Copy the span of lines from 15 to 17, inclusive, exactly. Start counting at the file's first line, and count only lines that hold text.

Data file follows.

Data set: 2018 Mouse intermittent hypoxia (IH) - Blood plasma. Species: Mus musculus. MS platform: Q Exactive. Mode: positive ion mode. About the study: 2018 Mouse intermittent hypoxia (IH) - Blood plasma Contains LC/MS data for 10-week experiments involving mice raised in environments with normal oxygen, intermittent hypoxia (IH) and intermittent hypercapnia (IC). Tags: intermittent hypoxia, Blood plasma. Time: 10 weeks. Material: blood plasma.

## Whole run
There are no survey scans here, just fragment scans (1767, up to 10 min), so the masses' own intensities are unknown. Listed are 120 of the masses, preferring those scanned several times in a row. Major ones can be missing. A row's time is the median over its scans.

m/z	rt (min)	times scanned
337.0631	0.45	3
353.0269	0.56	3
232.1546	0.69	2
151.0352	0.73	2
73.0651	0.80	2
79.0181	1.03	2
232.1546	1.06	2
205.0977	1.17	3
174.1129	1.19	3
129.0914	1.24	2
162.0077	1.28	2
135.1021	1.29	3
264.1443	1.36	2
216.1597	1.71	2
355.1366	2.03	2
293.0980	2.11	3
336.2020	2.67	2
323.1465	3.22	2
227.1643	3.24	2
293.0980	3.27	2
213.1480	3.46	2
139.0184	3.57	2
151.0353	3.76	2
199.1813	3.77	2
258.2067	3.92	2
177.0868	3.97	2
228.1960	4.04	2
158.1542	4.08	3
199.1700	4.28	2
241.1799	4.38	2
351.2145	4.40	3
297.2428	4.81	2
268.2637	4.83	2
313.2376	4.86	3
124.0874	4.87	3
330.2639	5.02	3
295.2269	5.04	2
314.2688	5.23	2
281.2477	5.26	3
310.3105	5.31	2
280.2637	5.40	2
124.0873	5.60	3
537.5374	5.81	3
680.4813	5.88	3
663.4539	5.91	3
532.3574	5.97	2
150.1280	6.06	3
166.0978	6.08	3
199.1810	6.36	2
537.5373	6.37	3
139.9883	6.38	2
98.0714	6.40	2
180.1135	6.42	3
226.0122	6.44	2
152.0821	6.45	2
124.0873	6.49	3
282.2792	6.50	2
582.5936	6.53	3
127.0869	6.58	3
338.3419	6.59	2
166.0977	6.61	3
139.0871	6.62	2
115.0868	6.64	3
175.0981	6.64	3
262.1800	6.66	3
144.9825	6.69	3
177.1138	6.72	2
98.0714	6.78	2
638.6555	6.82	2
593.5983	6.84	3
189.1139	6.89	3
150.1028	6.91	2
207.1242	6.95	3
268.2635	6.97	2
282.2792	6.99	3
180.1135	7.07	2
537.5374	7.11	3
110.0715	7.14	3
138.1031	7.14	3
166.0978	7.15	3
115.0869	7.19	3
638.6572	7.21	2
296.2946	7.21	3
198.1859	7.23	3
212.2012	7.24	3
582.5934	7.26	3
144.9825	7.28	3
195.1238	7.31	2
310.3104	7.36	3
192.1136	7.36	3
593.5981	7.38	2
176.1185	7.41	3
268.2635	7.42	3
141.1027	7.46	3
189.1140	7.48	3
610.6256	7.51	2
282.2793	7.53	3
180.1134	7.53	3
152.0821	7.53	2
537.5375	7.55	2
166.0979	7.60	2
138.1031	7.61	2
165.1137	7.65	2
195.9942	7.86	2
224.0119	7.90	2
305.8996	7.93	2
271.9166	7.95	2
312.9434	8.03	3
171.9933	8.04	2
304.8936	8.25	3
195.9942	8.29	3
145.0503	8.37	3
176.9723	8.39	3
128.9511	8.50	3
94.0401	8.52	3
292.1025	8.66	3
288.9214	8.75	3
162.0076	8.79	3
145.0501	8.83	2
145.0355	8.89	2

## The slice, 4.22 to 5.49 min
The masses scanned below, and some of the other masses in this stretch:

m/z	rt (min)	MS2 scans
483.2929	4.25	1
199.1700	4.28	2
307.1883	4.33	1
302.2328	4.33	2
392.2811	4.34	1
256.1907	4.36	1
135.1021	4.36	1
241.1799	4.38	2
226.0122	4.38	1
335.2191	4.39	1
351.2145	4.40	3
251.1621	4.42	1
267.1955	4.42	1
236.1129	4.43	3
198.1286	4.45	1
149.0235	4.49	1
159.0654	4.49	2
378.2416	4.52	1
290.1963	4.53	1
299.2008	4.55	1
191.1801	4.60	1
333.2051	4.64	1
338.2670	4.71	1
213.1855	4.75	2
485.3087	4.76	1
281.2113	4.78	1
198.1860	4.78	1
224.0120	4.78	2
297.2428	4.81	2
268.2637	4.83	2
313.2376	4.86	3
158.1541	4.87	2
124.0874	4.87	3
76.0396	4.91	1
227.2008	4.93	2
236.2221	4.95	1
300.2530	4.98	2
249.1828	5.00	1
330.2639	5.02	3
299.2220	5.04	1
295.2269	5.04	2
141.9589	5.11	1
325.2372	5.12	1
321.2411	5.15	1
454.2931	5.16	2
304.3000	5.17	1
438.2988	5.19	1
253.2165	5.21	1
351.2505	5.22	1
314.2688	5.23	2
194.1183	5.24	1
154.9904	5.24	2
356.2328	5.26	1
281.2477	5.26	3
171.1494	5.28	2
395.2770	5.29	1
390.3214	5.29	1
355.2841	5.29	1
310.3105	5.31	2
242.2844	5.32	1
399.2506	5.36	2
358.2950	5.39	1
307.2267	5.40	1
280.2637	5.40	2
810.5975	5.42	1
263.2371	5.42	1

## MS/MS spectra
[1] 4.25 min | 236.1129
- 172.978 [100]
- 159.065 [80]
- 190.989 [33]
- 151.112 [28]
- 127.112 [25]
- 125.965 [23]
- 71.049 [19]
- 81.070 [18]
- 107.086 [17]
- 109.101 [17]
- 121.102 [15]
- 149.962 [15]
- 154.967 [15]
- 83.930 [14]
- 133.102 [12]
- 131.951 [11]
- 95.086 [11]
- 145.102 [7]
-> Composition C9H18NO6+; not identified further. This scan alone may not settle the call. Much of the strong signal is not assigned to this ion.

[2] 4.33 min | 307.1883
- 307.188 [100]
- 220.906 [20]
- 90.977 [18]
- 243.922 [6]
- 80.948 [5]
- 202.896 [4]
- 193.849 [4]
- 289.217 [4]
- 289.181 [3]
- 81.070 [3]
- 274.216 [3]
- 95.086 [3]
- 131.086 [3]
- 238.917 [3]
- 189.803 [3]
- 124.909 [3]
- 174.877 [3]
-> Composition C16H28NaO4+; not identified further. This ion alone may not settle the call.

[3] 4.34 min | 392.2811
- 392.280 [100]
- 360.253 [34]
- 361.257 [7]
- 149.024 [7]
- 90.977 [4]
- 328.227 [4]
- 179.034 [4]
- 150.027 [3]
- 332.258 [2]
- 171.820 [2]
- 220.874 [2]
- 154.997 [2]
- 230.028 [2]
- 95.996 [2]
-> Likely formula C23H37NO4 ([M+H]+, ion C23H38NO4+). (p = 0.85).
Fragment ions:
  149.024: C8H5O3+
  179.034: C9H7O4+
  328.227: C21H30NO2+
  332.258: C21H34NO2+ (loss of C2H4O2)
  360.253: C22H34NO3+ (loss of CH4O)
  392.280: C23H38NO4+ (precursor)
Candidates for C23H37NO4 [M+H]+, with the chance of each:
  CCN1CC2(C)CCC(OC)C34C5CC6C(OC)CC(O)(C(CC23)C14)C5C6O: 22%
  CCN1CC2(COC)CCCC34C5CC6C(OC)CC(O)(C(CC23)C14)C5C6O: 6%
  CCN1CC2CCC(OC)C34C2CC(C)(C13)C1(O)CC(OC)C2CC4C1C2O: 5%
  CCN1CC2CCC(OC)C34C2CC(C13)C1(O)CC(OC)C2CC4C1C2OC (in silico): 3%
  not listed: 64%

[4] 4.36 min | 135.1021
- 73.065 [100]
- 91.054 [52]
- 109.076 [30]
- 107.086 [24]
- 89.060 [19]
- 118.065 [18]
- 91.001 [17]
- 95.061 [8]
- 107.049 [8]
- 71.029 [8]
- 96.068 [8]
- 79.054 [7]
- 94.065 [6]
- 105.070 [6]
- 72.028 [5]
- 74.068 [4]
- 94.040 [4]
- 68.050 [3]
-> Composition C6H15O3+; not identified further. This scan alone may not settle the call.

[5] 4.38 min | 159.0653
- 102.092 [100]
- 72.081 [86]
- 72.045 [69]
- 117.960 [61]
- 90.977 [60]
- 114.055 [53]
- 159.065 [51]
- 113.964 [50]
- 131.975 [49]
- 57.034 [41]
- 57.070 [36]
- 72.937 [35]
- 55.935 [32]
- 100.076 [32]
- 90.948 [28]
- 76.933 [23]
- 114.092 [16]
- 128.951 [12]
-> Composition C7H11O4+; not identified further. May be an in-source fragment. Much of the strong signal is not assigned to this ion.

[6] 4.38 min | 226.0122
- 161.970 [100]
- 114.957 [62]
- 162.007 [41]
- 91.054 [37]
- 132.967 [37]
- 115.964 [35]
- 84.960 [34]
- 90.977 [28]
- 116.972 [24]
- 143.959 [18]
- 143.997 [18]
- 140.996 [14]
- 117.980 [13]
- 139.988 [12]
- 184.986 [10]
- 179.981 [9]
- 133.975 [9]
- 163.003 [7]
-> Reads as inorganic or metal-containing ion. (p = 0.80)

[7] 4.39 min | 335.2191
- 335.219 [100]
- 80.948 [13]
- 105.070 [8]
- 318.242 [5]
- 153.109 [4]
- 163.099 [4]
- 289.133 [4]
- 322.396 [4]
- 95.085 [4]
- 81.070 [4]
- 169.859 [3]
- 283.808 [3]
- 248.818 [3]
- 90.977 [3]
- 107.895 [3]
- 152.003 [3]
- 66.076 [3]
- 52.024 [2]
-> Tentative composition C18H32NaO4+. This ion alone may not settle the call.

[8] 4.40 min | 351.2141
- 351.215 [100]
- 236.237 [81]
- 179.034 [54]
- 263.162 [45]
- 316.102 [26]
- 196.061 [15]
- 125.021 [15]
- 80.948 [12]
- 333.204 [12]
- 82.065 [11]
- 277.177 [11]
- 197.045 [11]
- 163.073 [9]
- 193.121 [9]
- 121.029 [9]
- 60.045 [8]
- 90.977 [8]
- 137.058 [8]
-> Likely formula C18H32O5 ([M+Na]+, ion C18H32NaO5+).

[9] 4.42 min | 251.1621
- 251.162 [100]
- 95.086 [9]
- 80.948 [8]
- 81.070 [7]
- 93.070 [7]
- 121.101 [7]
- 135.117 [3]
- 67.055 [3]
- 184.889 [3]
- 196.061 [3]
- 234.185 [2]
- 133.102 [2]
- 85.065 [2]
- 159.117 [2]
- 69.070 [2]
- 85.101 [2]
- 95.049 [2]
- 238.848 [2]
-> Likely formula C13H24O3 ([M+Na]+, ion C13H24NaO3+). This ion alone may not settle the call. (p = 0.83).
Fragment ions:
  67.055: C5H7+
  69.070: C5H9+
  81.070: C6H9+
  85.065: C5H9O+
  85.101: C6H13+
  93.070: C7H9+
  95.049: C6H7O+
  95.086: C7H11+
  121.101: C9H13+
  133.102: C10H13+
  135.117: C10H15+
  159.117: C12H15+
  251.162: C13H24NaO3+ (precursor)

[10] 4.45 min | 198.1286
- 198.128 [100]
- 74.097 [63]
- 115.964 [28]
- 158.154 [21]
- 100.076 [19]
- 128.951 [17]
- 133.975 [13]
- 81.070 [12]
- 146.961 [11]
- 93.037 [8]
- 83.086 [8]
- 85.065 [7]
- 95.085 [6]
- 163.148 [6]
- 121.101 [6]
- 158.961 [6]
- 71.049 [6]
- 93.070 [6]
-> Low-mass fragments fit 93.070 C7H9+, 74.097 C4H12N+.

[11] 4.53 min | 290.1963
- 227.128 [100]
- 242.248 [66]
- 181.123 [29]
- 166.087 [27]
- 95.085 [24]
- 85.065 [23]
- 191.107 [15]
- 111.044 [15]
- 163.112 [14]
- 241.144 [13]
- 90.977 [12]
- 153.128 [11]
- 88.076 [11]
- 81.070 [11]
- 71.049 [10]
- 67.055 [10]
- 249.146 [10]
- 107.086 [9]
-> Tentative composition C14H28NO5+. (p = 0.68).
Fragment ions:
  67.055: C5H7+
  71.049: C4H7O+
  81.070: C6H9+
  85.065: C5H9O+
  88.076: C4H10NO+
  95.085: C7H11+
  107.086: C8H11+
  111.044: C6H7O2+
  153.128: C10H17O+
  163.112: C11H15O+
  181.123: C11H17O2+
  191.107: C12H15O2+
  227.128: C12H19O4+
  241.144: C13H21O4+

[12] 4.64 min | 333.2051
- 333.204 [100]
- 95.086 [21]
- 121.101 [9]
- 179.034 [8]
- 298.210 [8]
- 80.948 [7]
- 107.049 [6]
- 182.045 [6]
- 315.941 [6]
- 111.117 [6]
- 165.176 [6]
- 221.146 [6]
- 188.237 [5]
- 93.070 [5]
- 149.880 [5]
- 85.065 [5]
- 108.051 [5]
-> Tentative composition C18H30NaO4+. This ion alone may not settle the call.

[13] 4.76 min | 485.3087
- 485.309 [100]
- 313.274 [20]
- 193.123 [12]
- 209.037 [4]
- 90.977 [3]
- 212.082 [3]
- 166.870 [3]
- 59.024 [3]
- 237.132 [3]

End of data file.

162.0077	1.28	2
135.1021	1.29	3
264.1443	1.36	2